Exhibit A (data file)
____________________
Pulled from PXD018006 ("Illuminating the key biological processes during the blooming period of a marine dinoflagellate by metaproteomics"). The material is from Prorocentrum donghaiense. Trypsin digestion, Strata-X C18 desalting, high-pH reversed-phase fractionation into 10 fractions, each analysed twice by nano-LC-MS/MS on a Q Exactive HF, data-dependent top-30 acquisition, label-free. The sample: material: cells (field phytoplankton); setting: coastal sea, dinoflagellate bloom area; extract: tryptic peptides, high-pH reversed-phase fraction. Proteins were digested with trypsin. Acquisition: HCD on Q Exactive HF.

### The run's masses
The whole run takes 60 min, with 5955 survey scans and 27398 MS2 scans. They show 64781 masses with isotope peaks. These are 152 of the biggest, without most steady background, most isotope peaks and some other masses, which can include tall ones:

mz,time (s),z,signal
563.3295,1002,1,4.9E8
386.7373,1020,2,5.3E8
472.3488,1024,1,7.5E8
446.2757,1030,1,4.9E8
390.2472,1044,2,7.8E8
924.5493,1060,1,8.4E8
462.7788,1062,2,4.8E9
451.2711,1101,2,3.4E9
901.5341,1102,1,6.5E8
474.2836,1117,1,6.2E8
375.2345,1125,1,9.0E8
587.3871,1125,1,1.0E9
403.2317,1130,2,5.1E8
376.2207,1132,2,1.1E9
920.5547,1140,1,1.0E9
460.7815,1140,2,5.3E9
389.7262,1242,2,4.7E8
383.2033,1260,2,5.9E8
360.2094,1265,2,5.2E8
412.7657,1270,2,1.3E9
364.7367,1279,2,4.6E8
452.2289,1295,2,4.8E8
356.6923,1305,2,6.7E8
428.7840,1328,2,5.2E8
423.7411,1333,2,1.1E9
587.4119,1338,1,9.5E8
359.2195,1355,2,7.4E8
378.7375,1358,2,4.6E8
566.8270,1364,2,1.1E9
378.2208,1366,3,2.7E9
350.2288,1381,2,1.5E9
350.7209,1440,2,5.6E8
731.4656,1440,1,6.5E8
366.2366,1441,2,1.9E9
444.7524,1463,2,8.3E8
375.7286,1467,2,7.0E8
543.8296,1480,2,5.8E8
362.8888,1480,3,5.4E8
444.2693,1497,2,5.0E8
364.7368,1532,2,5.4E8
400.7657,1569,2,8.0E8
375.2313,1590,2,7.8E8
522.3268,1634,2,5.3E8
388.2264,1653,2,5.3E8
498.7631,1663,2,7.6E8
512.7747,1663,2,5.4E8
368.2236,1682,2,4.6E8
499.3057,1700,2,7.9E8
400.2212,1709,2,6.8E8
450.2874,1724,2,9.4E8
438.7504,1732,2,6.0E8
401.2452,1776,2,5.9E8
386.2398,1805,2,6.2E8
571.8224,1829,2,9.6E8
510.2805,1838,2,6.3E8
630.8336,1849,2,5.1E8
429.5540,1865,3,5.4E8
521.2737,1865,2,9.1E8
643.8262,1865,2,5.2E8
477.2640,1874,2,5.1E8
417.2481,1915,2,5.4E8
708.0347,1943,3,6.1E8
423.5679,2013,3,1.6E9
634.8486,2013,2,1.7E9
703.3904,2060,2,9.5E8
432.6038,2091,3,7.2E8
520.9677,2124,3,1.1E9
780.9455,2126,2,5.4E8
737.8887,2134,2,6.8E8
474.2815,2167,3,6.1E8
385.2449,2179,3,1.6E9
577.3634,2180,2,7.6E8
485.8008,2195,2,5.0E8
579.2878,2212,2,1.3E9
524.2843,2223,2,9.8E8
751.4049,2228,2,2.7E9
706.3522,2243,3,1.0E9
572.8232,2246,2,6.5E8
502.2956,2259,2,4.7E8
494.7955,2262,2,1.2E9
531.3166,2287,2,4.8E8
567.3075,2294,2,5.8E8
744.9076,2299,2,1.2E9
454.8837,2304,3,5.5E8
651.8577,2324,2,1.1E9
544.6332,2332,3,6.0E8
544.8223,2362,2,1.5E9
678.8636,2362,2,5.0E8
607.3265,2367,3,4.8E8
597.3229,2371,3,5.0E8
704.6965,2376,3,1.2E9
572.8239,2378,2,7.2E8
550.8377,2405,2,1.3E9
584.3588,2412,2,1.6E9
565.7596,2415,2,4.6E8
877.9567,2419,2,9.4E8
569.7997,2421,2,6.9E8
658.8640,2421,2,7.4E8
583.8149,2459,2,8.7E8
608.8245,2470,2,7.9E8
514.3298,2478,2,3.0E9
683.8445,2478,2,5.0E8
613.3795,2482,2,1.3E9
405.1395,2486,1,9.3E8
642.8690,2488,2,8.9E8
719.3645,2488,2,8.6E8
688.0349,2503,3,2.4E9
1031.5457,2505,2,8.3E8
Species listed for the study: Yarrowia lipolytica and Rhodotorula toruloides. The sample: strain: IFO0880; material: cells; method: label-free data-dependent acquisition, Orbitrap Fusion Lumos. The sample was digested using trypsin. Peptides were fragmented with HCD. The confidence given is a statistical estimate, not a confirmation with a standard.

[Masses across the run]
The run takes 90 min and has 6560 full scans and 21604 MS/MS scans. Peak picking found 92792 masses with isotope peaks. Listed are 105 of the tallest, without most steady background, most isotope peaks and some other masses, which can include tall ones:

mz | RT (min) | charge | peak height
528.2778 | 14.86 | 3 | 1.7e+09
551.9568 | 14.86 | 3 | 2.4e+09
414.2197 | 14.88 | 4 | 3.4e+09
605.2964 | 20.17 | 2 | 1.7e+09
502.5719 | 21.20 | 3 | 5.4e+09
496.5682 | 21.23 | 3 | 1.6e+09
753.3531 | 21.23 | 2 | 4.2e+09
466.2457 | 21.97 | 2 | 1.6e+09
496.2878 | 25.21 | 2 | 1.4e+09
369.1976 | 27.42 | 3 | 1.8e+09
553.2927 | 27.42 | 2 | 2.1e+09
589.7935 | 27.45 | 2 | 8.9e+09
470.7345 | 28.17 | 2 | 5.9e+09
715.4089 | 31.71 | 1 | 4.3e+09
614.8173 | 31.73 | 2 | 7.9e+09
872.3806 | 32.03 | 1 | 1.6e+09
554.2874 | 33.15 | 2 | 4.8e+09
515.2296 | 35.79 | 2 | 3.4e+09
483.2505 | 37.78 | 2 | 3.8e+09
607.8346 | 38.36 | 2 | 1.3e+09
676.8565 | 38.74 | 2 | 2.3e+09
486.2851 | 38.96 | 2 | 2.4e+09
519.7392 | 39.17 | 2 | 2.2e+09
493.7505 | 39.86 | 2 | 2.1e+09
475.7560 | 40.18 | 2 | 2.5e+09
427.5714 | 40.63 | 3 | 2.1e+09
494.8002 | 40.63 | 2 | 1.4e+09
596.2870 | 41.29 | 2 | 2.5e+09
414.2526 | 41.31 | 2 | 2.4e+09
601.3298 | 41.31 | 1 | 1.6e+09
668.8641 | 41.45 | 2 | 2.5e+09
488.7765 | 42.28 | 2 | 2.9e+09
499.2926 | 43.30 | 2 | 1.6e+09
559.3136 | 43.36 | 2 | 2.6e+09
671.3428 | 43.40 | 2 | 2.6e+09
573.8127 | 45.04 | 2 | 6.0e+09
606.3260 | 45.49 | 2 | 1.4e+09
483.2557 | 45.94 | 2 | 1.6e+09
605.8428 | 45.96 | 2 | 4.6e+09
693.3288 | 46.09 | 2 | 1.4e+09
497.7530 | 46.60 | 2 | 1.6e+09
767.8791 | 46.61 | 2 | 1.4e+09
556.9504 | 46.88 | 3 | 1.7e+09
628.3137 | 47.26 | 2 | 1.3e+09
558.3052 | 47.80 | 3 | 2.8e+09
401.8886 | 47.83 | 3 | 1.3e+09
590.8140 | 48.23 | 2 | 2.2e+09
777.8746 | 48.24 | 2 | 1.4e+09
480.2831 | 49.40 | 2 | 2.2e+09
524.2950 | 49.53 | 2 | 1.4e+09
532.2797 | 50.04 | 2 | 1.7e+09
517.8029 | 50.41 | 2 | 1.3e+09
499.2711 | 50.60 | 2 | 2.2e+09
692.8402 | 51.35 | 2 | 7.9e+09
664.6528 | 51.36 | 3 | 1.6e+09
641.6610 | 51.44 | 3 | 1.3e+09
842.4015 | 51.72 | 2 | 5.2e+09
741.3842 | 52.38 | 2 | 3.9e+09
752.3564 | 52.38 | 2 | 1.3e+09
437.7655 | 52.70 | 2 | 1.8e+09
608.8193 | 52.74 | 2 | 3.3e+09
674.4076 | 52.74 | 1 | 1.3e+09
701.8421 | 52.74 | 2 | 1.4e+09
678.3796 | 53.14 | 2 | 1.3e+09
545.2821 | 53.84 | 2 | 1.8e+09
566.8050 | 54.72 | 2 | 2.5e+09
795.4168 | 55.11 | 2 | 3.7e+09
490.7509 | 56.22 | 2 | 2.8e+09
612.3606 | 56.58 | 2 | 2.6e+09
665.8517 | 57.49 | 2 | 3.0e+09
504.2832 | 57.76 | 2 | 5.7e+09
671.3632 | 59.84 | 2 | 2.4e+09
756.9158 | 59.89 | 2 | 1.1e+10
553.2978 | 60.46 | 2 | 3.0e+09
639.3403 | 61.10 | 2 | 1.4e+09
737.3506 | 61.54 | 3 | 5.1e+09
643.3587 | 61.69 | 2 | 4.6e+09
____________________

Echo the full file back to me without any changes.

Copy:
Pulled from PXD018006 ("Illuminating the key biological processes during the blooming period of a marine dinoflagellate by metaproteomics"). The material is from Prorocentrum donghaiense. Trypsin digestion, Strata-X C18 desalting, high-pH reversed-phase fractionation into 10 fractions, each analysed twice by nano-LC-MS/MS on a Q Exactive HF, data-dependent top-30 acquisition, label-free. The sample: material: cells (field phytoplankton); setting: coastal sea, dinoflagellate bloom area; extract: tryptic peptides, high-pH reversed-phase fraction. Proteins were digested with trypsin. Acquisition: HCD on Q Exactive HF.

### The run's masses
The whole run takes 60 min, with 5955 survey scans and 27398 MS2 scans. They show 64781 masses with isotope peaks. These are 152 of the biggest, without most steady background, most isotope peaks and some other masses, which can include tall ones:

mz,time (s),z,signal
563.3295,1002,1,4.9E8
386.7373,1020,2,5.3E8
472.3488,1024,1,7.5E8
446.2757,1030,1,4.9E8
390.2472,1044,2,7.8E8
924.5493,1060,1,8.4E8
462.7788,1062,2,4.8E9
451.2711,1101,2,3.4E9
901.5341,1102,1,6.5E8
474.2836,1117,1,6.2E8
375.2345,1125,1,9.0E8
587.3871,1125,1,1.0E9
403.2317,1130,2,5.1E8
376.2207,1132,2,1.1E9
920.5547,1140,1,1.0E9
460.7815,1140,2,5.3E9
389.7262,1242,2,4.7E8
383.2033,1260,2,5.9E8
360.2094,1265,2,5.2E8
412.7657,1270,2,1.3E9
364.7367,1279,2,4.6E8
452.2289,1295,2,4.8E8
356.6923,1305,2,6.7E8
428.7840,1328,2,5.2E8
423.7411,1333,2,1.1E9
587.4119,1338,1,9.5E8
359.2195,1355,2,7.4E8
378.7375,1358,2,4.6E8
566.8270,1364,2,1.1E9
378.2208,1366,3,2.7E9
350.2288,1381,2,1.5E9
350.7209,1440,2,5.6E8
731.4656,1440,1,6.5E8
366.2366,1441,2,1.9E9
444.7524,1463,2,8.3E8
375.7286,1467,2,7.0E8
543.8296,1480,2,5.8E8
362.8888,1480,3,5.4E8
444.2693,1497,2,5.0E8
364.7368,1532,2,5.4E8
400.7657,1569,2,8.0E8
375.2313,1590,2,7.8E8
522.3268,1634,2,5.3E8
388.2264,1653,2,5.3E8
498.7631,1663,2,7.6E8
512.7747,1663,2,5.4E8
368.2236,1682,2,4.6E8
499.3057,1700,2,7.9E8
400.2212,1709,2,6.8E8
450.2874,1724,2,9.4E8
438.7504,1732,2,6.0E8
401.2452,1776,2,5.9E8
386.2398,1805,2,6.2E8
571.8224,1829,2,9.6E8
510.2805,1838,2,6.3E8
630.8336,1849,2,5.1E8
429.5540,1865,3,5.4E8
521.2737,1865,2,9.1E8
643.8262,1865,2,5.2E8
477.2640,1874,2,5.1E8
417.2481,1915,2,5.4E8
708.0347,1943,3,6.1E8
423.5679,2013,3,1.6E9
634.8486,2013,2,1.7E9
703.3904,2060,2,9.5E8
432.6038,2091,3,7.2E8
520.9677,2124,3,1.1E9
780.9455,2126,2,5.4E8
737.8887,2134,2,6.8E8
474.2815,2167,3,6.1E8
385.2449,2179,3,1.6E9
577.3634,2180,2,7.6E8
485.8008,2195,2,5.0E8
579.2878,2212,2,1.3E9
524.2843,2223,2,9.8E8
751.4049,2228,2,2.7E9
706.3522,2243,3,1.0E9
572.8232,2246,2,6.5E8
502.2956,2259,2,4.7E8
494.7955,2262,2,1.2E9
531.3166,2287,2,4.8E8
567.3075,2294,2,5.8E8
744.9076,2299,2,1.2E9
454.8837,2304,3,5.5E8
651.8577,2324,2,1.1E9
544.6332,2332,3,6.0E8
544.8223,2362,2,1.5E9
678.8636,2362,2,5.0E8
607.3265,2367,3,4.8E8
597.3229,2371,3,5.0E8
704.6965,2376,3,1.2E9
572.8239,2378,2,7.2E8
550.8377,2405,2,1.3E9
584.3588,2412,2,1.6E9
565.7596,2415,2,4.6E8
877.9567,2419,2,9.4E8
569.7997,2421,2,6.9E8
658.8640,2421,2,7.4E8
583.8149,2459,2,8.7E8
608.8245,2470,2,7.9E8
514.3298,2478,2,3.0E9
683.8445,2478,2,5.0E8
613.3795,2482,2,1.3E9
405.1395,2486,1,9.3E8
642.8690,2488,2,8.9E8
719.3645,2488,2,8.6E8
688.0349,2503,3,2.4E9
1031.5457,2505,2,8.3E8
Species listed for the study: Yarrowia lipolytica and Rhodotorula toruloides. The sample: strain: IFO0880; material: cells; method: label-free data-dependent acquisition, Orbitrap Fusion Lumos. The sample was digested using trypsin. Peptides were fragmented with HCD. The confidence given is a statistical estimate, not a confirmation with a standard.

[Masses across the run]
The run takes 90 min and has 6560 full scans and 21604 MS/MS scans. Peak picking found 92792 masses with isotope peaks. Listed are 105 of the tallest, without most steady background, most isotope peaks and some other masses, which can include tall ones:

mz | RT (min) | charge | peak height
528.2778 | 14.86 | 3 | 1.7e+09
551.9568 | 14.86 | 3 | 2.4e+09
414.2197 | 14.88 | 4 | 3.4e+09
605.2964 | 20.17 | 2 | 1.7e+09
502.5719 | 21.20 | 3 | 5.4e+09
496.5682 | 21.23 | 3 | 1.6e+09
753.3531 | 21.23 | 2 | 4.2e+09
466.2457 | 21.97 | 2 | 1.6e+09
496.2878 | 25.21 | 2 | 1.4e+09
369.1976 | 27.42 | 3 | 1.8e+09
553.2927 | 27.42 | 2 | 2.1e+09
589.7935 | 27.45 | 2 | 8.9e+09
470.7345 | 28.17 | 2 | 5.9e+09
715.4089 | 31.71 | 1 | 4.3e+09
614.8173 | 31.73 | 2 | 7.9e+09
872.3806 | 32.03 | 1 | 1.6e+09
554.2874 | 33.15 | 2 | 4.8e+09
515.2296 | 35.79 | 2 | 3.4e+09
483.2505 | 37.78 | 2 | 3.8e+09
607.8346 | 38.36 | 2 | 1.3e+09
676.8565 | 38.74 | 2 | 2.3e+09
486.2851 | 38.96 | 2 | 2.4e+09
519.7392 | 39.17 | 2 | 2.2e+09
493.7505 | 39.86 | 2 | 2.1e+09
475.7560 | 40.18 | 2 | 2.5e+09
427.5714 | 40.63 | 3 | 2.1e+09
494.8002 | 40.63 | 2 | 1.4e+09
596.2870 | 41.29 | 2 | 2.5e+09
414.2526 | 41.31 | 2 | 2.4e+09
601.3298 | 41.31 | 1 | 1.6e+09
668.8641 | 41.45 | 2 | 2.5e+09
488.7765 | 42.28 | 2 | 2.9e+09
499.2926 | 43.30 | 2 | 1.6e+09
559.3136 | 43.36 | 2 | 2.6e+09
671.3428 | 43.40 | 2 | 2.6e+09
573.8127 | 45.04 | 2 | 6.0e+09
606.3260 | 45.49 | 2 | 1.4e+09
483.2557 | 45.94 | 2 | 1.6e+09
605.8428 | 45.96 | 2 | 4.6e+09
693.3288 | 46.09 | 2 | 1.4e+09
497.7530 | 46.60 | 2 | 1.6e+09
767.8791 | 46.61 | 2 | 1.4e+09
556.9504 | 46.88 | 3 | 1.7e+09
628.3137 | 47.26 | 2 | 1.3e+09
558.3052 | 47.80 | 3 | 2.8e+09
401.8886 | 47.83 | 3 | 1.3e+09
590.8140 | 48.23 | 2 | 2.2e+09
777.8746 | 48.24 | 2 | 1.4e+09
480.2831 | 49.40 | 2 | 2.2e+09
524.2950 | 49.53 | 2 | 1.4e+09
532.2797 | 50.04 | 2 | 1.7e+09
517.8029 | 50.41 | 2 | 1.3e+09
499.2711 | 50.60 | 2 | 2.2e+09
692.8402 | 51.35 | 2 | 7.9e+09
664.6528 | 51.36 | 3 | 1.6e+09
641.6610 | 51.44 | 3 | 1.3e+09
842.4015 | 51.72 | 2 | 5.2e+09
741.3842 | 52.38 | 2 | 3.9e+09
752.3564 | 52.38 | 2 | 1.3e+09
437.7655 | 52.70 | 2 | 1.8e+09
608.8193 | 52.74 | 2 | 3.3e+09
674.4076 | 52.74 | 1 | 1.3e+09
701.8421 | 52.74 | 2 | 1.4e+09
678.3796 | 53.14 | 2 | 1.3e+09
545.2821 | 53.84 | 2 | 1.8e+09
566.8050 | 54.72 | 2 | 2.5e+09
795.4168 | 55.11 | 2 | 3.7e+09
490.7509 | 56.22 | 2 | 2.8e+09
612.3606 | 56.58 | 2 | 2.6e+09
665.8517 | 57.49 | 2 | 3.0e+09
504.2832 | 57.76 | 2 | 5.7e+09
671.3632 | 59.84 | 2 | 2.4e+09
756.9158 | 59.89 | 2 | 1.1e+10
553.2978 | 60.46 | 2 | 3.0e+09
639.3403 | 61.10 | 2 | 1.4e+09
737.3506 | 61.54 | 3 | 5.1e+09
643.3587 | 61.69 | 2 | 4.6e+09